• It is SO freaking nice not to worry about being in the office during the same time as your manager (precious ‘face time’); clocking every minute of every hour that has any relation to work.

  • Engineers are so relaxed and fun to work with. I feel no pressure, and therefore no nerves when asking questions.  Little things like, ‘here are the IRC channels we’re in…’ and ‘Thursday’s the best because it’s breakfast day.’

  • My manager flat out said “I won’t read it” when I forwarded him my post about the community talk I gave at PyCarolinas (among other questions & discussion points). Damn that guy is awesome. No nonsense, no bs, no coddling, very helpful, thinks outside the box, and brilliant.

  • My manager also flat out said “That’s why we hired you” when I asked him about being invited to speak at conferences. hellz yea.

  • I can surprise a few people with the little Czech knowledge I’ve retained.  *“jedno velky pivo, prosim.”*

  • I was assigned 5 tickets on day #2 in Brno. This will probably be the only time I will be excited to be assigned tickets. They seem to be the types of tickets that are ‘easy pickens’ but also give the challenge of making you dig through the whole freaking code base only to find the issue comes from an outside package. /phew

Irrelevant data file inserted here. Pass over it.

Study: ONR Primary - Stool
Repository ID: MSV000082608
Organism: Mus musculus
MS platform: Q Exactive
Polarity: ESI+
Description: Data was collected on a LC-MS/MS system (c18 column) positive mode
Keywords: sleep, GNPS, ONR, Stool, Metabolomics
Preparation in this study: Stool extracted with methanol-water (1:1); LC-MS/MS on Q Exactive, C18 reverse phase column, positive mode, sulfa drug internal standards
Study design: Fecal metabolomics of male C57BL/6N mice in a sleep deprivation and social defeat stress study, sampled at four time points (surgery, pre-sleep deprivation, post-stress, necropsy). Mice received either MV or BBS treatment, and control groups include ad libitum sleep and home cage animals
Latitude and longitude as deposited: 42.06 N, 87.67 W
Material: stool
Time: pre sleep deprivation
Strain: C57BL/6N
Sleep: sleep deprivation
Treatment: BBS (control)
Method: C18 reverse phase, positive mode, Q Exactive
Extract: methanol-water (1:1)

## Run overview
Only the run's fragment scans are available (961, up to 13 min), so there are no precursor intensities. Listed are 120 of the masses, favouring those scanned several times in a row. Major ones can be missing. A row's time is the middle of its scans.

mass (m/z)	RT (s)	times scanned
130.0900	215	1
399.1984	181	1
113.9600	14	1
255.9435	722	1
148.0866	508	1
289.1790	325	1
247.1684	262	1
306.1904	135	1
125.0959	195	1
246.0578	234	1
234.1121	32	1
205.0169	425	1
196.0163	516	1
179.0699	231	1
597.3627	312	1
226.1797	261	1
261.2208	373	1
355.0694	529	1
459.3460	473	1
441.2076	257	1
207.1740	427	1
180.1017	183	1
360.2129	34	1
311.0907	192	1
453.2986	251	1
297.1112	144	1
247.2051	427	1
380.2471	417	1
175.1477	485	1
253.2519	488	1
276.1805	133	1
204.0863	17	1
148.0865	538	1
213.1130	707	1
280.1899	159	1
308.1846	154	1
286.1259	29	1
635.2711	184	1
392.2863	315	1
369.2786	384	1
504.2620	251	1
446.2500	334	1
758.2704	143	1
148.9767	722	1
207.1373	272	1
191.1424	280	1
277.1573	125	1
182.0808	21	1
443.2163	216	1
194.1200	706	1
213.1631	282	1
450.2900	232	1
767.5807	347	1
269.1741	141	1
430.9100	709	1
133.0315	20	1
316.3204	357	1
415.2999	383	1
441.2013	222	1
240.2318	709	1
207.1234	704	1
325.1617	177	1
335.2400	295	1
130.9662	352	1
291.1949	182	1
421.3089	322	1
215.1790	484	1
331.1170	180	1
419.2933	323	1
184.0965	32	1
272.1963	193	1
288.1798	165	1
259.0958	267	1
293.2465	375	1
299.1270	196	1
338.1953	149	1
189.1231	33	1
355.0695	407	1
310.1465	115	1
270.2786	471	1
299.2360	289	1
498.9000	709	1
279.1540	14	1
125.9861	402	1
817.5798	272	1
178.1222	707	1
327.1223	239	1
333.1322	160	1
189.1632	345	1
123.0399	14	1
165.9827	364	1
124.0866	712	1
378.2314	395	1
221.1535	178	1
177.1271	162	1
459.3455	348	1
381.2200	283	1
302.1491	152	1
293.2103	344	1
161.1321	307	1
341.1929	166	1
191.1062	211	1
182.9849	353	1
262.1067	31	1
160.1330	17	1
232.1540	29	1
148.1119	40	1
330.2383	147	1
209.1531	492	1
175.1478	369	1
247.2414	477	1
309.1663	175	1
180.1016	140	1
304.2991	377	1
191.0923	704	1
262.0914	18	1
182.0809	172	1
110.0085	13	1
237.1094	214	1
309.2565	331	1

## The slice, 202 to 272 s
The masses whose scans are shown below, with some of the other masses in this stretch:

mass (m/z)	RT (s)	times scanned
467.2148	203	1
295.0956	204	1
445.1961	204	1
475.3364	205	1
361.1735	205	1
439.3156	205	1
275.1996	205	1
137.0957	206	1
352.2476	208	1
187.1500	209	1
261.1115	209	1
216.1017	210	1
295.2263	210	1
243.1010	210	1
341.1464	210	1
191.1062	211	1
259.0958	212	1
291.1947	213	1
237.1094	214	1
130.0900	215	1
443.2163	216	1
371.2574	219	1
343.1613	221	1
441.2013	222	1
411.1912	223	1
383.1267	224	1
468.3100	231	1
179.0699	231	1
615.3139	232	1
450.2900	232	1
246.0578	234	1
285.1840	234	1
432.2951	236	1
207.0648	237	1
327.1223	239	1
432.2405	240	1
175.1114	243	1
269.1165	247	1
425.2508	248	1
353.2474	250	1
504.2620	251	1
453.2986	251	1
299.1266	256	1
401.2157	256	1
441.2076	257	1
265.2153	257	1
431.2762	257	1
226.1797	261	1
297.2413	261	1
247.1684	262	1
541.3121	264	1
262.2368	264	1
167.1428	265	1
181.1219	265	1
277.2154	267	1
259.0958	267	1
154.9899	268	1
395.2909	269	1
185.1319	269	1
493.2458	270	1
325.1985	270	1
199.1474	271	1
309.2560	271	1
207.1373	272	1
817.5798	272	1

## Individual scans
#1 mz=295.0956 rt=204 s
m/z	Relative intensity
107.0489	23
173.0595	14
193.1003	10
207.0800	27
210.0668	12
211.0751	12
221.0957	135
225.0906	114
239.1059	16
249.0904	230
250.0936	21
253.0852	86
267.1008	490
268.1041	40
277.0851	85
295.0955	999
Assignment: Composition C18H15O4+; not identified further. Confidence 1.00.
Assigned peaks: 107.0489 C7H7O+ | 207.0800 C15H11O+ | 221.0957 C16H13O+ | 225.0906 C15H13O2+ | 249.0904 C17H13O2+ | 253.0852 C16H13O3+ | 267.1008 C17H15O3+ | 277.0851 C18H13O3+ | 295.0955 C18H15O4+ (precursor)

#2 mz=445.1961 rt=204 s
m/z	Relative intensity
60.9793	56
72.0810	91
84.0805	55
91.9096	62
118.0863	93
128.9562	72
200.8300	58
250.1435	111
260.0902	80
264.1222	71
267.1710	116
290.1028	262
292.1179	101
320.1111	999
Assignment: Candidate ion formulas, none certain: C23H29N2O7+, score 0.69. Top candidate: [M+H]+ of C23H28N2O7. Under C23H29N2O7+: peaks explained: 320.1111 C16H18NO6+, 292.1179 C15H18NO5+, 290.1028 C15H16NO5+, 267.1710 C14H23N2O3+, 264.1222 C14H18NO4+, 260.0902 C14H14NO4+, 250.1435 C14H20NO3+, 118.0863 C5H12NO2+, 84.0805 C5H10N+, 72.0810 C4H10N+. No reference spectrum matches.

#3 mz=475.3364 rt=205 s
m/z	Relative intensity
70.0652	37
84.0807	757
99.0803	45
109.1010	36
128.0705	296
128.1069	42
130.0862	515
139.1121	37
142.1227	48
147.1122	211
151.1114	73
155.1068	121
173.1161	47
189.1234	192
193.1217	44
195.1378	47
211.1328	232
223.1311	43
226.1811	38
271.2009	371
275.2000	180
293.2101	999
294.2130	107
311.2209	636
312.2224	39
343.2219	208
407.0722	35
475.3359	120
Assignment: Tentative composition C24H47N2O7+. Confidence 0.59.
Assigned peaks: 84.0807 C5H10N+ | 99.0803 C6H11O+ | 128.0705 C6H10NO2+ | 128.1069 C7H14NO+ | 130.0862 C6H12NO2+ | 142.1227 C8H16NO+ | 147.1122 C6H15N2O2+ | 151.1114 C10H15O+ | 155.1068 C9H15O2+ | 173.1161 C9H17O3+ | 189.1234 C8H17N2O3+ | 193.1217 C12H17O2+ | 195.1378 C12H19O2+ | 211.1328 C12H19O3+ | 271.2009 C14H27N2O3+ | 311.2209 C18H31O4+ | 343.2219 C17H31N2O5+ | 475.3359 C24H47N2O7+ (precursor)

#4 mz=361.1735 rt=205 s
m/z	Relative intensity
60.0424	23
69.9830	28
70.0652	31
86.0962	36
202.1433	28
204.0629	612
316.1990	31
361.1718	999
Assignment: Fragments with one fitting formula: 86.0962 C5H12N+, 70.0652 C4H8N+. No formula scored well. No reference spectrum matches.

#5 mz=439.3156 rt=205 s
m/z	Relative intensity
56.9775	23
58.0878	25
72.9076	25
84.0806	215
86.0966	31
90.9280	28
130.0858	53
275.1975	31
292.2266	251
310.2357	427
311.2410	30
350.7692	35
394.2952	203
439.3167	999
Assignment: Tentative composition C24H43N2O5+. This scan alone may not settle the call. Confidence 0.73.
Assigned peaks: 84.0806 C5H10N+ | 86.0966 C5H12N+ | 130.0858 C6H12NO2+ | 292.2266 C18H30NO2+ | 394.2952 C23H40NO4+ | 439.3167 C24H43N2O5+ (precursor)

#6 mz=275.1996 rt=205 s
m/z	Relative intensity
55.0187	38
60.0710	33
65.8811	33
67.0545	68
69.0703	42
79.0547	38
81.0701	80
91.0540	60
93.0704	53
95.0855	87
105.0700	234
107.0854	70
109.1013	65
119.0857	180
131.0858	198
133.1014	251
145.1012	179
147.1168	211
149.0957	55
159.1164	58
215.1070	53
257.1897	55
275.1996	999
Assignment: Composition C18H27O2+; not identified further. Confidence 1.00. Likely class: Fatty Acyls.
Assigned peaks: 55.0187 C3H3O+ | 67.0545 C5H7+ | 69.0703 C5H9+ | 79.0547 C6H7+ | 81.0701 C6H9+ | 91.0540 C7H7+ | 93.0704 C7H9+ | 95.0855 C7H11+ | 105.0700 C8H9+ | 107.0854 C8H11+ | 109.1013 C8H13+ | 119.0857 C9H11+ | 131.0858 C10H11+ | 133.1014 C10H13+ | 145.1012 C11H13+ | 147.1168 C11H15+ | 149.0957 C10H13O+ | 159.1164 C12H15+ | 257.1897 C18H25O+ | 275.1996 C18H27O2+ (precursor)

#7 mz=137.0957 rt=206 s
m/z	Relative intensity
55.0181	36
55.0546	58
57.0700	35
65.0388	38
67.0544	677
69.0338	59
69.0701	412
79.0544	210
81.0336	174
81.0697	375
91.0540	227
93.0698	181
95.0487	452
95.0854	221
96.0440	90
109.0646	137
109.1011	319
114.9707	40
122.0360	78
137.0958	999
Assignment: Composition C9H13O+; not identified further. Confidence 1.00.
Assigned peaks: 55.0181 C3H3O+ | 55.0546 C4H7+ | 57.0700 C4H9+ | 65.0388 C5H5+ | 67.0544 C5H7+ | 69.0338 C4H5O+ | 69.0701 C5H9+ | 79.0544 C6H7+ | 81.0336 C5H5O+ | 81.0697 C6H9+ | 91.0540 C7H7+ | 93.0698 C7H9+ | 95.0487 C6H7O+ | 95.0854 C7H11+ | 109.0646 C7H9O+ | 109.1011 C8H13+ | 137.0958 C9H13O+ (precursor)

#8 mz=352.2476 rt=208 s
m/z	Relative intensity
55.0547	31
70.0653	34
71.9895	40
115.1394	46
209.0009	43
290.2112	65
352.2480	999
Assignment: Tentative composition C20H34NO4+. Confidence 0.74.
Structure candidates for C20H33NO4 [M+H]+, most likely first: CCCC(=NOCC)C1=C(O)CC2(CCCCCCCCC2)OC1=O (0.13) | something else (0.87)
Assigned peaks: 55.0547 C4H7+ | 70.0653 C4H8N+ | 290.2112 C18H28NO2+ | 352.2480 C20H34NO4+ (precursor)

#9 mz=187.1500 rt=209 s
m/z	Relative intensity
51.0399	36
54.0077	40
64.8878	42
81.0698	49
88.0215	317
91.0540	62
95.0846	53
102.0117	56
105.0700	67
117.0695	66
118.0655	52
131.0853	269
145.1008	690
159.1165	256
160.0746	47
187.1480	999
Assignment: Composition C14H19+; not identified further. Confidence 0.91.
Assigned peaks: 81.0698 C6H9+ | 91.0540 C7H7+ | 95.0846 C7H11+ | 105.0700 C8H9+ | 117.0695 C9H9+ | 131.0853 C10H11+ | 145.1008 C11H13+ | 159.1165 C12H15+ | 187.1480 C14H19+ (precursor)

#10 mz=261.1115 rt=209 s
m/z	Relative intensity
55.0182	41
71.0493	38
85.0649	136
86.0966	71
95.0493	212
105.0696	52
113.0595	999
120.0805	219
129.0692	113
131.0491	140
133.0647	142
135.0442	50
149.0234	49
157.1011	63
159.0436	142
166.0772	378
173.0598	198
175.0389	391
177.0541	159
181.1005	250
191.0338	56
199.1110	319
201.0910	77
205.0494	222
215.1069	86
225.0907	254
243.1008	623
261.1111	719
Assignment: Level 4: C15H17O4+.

• I SUBMITTED MY FIRST PATCH (day #3 in Brno. 8 days of learning terms/code/git/processes, ignoring travel days, orientation, blah). Side note: that patch broke everything. I learned a lesson in tests the following day.

Cultural Differences:

I was also asked about what differences I’ve seen in the engineering cultures, and the moving abroad experience in general.  Immediately, my memory is refreshed on how hyper-sexualized women are dressed here. I wear converse or pumas everyday -> flag for ‘I’m not from here!’ as many women where heals (not crazy tall ones, although some do).  And hygiene can be an issue for some folks (lulz).  Also, while it’s still relatively cheap in Czech Rep (2006: 22-24 Kc to 1 USD, now: 20 Kc to 1 USD), cost of living has gone up. Food is more expensive, housing, Ikea.

Immediate engineering culture differences are hard to pick up right now, and I hope to be able to have a better PoV after 2 months.  Every so often, I get a surprised look when I ask a question, giving me the impression that I’m not as much of a n00b as was thought.  I think that more comes from the reputation that preceded me, the discussions that were had before I arrived.  I don’t read into this at all.  I mean - no one told me to read into the package code before arriving… but I did, and it’s helped a lot.  I haven’t been approached inappropriately, scoffed at, or met with impatience.

All in all: this job lifestyle is utterly fantastic.  I got hired because I like to speak AND code AND continually learn. And I have expectations for myself to continue to speak AND code AND learn.  Look at that? all aligned! Just one drawback: I dream in test failures now.